The Story Doctor Is (In) by James Patrick Kelly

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James Patrick Kelly is back with another Story Doctor article, this time about Jamie Wahls’s “For the Children.” This is a special treat because JPK has edited an anthology on the Singularity and readily shares some of his expert knowledge on the subject.

The Story Doctor Is (In)

by James Patrick Kelly

In a 1993 essay provocatively called “The Coming Technological Singularity: How to Survive in the Post-Human Era,” Vernor Vinge asked the world in general – and science fiction writers in particular – to contemplate a dire future. “Within thirty years,” the abstract of his paper warns, “we will have the technological means to create superhuman intelligence. Shortly after, the human era will be ended.” Forget what that might mean for the New York Stock Exchange and Major League Baseball, think about what it would mean for hardworking writers like Jamie Wahls and me! “More and more, these writers felt an opaque wall across the future. Once, they could put such fantasies millions of years in the future. Now they saw that their most diligent extrapolations resulted in the unknowable … soon.” Now it is true that Vinge didn’t develop the concepts behind the Singularity all by himself, and that current thinking about the Post-Human Era, by Vinge and others, has evolved. For one thing, Vinge’s timetable seems a bit optimistic these days. But nonetheless, the Singularity has become a touchstone controversy in our genre. Those who believe in the Singularity have created a thriving subgenre of fiction exploring its implications while many of those who doubt feel compelled to account for why it isn’t part of their futures.

If you’re going to write about the Singularity, you need to figure out how to tell stories on the far side of Vinge’s “opaque wall.” Brilliant writers like Charles Stross and Hannu Rajaniemi have risen to the challenge with stories that approach the informational density of neutron stars, stories which some readers find … well … daunting. In “For the Children,” Jamie finds a more accessible narrative strategy, one that provides handholds for the reader and locates the essential humanity of these characters in their sense of humor.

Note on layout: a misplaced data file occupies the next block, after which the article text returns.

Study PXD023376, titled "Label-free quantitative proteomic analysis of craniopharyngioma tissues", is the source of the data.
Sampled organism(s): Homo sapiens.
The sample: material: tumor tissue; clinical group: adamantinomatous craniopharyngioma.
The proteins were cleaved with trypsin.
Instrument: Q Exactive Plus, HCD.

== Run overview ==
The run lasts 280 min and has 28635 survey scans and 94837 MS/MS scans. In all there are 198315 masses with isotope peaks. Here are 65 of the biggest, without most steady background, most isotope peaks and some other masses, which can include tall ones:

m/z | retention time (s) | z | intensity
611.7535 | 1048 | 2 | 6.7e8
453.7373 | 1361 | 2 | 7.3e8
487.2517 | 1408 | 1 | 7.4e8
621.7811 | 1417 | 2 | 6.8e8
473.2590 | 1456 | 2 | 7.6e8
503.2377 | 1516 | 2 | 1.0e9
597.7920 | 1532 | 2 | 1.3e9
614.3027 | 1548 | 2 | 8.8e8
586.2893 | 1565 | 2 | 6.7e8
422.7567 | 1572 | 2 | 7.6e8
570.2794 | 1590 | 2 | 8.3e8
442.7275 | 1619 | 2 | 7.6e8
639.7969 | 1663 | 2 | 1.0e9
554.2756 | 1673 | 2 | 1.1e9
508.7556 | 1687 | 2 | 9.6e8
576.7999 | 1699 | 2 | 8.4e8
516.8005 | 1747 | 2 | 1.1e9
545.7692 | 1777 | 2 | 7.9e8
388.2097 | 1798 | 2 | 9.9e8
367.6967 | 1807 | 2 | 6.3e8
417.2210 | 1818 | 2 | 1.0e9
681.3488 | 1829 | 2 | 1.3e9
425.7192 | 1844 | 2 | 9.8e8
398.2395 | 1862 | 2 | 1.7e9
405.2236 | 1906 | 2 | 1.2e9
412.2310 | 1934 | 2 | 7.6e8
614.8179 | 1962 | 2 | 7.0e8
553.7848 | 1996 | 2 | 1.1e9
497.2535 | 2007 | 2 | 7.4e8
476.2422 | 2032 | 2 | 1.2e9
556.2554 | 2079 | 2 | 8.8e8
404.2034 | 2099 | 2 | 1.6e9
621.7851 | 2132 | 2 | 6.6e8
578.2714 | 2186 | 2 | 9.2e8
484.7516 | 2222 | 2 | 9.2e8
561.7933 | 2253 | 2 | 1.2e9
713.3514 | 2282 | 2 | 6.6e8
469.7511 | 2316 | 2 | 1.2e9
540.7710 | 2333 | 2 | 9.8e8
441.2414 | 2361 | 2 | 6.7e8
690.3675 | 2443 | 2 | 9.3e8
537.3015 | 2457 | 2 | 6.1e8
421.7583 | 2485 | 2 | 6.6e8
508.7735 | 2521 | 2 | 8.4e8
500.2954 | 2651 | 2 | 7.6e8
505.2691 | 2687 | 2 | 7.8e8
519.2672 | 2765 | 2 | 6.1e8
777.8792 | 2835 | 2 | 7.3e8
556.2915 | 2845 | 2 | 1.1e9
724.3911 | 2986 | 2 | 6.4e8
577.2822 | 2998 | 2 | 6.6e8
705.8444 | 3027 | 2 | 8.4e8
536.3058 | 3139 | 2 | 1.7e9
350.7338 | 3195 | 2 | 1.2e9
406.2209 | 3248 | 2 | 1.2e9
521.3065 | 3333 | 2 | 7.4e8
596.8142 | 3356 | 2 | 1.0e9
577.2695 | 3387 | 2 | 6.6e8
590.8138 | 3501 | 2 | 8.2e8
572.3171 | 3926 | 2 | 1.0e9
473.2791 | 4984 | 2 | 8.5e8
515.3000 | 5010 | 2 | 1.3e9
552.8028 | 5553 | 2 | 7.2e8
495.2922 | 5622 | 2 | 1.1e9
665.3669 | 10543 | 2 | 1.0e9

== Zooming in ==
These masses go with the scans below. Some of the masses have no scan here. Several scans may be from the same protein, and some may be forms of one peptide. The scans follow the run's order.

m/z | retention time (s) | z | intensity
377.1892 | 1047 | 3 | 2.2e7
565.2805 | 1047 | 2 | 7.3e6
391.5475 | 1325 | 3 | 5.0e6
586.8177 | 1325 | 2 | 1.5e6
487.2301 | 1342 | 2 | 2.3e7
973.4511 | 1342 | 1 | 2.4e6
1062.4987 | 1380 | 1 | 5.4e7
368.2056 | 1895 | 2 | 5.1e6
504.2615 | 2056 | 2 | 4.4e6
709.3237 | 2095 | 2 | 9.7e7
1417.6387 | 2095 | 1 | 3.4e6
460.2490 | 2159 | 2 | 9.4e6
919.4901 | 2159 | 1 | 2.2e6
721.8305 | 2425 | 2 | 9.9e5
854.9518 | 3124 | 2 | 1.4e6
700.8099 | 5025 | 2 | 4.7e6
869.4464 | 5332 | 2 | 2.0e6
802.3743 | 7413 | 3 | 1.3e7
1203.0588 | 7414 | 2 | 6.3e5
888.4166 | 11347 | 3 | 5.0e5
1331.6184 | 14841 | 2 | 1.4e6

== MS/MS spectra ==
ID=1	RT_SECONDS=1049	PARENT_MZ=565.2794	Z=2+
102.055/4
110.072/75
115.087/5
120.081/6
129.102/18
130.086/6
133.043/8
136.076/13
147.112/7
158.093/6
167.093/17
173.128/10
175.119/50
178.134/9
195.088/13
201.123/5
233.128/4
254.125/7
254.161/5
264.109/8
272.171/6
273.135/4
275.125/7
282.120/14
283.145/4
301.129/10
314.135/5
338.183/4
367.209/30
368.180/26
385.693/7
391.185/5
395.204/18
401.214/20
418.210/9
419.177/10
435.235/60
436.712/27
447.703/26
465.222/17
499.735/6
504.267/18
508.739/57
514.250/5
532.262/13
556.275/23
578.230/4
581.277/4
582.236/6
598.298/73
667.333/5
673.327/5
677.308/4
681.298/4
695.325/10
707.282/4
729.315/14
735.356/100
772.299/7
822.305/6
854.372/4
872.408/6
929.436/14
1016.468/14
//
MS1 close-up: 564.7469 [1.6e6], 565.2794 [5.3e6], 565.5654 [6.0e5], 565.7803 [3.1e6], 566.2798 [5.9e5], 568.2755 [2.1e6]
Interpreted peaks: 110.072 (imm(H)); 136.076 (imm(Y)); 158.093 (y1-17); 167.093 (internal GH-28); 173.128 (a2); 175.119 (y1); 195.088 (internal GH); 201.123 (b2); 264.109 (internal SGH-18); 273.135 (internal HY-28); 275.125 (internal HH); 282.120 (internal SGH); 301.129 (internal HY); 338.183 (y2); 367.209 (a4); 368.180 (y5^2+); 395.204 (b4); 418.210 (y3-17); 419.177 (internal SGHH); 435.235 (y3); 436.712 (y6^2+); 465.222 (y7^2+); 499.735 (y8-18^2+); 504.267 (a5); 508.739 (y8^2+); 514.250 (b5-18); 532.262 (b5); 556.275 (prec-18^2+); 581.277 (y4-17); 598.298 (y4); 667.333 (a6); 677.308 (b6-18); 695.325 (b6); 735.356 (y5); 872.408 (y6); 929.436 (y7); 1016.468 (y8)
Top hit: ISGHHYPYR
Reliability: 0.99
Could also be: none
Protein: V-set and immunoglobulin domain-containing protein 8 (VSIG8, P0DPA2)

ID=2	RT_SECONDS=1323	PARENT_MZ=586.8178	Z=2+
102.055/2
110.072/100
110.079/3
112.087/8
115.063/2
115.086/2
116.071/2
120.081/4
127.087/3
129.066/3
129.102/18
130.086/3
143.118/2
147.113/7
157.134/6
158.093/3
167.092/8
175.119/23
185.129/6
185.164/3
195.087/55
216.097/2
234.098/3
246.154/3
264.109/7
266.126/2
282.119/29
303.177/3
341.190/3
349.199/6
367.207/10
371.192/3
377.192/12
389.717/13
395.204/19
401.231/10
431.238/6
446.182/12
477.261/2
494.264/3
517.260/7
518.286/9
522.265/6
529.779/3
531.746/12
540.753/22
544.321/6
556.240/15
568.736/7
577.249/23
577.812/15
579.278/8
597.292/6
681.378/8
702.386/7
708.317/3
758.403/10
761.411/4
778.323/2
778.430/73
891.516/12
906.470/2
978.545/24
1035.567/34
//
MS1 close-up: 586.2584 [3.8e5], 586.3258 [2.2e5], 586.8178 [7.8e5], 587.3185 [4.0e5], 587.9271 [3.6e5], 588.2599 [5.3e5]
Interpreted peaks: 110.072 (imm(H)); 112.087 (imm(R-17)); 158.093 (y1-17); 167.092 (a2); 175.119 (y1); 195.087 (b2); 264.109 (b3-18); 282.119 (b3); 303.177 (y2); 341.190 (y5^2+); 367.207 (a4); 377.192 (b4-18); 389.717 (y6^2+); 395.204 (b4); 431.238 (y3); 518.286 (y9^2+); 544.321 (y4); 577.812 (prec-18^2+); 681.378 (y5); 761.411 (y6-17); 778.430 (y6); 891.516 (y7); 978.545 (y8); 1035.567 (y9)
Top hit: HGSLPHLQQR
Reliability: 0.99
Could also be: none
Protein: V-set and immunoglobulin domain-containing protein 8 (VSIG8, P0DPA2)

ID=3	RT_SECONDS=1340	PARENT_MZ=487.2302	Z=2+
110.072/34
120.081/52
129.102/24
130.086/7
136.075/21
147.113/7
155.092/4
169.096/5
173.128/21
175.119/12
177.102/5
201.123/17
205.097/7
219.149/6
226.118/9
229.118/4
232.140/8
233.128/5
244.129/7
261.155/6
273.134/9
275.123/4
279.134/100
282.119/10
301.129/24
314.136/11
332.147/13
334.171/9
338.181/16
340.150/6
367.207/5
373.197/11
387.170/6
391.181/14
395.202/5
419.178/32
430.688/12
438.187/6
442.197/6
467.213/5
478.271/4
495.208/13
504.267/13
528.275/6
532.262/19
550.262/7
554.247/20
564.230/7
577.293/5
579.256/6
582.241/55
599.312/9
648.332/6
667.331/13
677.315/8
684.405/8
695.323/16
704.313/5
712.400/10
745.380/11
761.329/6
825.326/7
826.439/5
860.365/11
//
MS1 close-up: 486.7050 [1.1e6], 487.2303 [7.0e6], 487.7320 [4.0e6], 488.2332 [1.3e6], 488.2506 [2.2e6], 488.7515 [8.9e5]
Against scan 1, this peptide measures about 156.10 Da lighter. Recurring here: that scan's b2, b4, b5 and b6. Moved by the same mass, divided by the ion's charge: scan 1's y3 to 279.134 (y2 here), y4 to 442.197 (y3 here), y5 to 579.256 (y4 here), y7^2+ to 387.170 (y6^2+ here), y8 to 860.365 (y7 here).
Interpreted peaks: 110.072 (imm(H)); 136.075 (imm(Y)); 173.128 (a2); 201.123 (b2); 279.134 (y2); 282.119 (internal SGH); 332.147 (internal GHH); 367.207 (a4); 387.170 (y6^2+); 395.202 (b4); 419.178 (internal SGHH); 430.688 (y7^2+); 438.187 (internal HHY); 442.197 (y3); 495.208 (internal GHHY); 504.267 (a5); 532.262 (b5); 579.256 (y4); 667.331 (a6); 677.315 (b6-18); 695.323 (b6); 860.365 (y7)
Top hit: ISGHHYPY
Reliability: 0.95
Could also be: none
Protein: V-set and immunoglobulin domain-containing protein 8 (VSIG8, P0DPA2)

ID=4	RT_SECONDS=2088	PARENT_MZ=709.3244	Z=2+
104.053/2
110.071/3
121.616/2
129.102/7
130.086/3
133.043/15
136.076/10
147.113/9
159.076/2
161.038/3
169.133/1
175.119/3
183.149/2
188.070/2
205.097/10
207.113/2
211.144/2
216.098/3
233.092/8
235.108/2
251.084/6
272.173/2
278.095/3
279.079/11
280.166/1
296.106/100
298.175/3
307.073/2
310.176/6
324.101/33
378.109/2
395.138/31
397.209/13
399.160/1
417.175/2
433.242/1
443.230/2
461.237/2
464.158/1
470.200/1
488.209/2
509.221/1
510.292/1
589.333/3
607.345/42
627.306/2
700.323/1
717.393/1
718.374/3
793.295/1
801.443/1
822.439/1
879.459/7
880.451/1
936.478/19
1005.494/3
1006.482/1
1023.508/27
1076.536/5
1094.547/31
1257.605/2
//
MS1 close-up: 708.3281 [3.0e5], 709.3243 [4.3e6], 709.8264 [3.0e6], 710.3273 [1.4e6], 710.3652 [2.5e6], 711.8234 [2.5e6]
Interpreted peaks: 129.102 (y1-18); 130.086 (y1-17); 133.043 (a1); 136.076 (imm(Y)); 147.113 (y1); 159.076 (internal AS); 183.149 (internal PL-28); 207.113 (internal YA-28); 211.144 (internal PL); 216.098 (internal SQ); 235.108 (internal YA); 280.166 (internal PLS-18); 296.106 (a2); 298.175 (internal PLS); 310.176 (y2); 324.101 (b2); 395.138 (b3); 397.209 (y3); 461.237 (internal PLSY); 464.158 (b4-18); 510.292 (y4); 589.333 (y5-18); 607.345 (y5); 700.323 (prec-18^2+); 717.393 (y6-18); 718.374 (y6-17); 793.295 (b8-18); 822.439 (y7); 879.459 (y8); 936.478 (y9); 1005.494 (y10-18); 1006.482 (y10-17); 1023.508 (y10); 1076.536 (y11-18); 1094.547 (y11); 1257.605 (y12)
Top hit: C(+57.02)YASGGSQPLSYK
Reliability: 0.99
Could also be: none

Wahls establishes this strategy in the opening lines:

The explosion rocked the ship. Air gushed from the hole, salting the cold vacuum with fire and oxygen and fish. Riva was squeezed out the hole, her body pulped and frozen and in a hundred other ways destroyed in ways evolution hadn’t planned for.

She died.

She woke up.

“Dammit,” she said.

Memory loss 0.003%, apologized the ship. New body ready in four minutes.

“Ugh,” groaned Riva, exasperated. One thing after another.

Jamie makes so many wonderfully deft moves here that I could spend the rest of this column pointing them out. Narrative hook? Check. Start with action? Check. Introduce POV in first paragraph? Check. Sense of wonder? Check. (She died. She woke up.) Sense of humor? Check. While there are no laugh out loud lines here, appreciate the sly irony of the ejecta from the ship being “fire and oxygen and fish.” And then there are the comic juxtapositions of the extraordinary and the commonplace, as in Riva’s reaction to being reincarnated (Dammit) or her thoughts about losing .003% of her memory (One thing after another).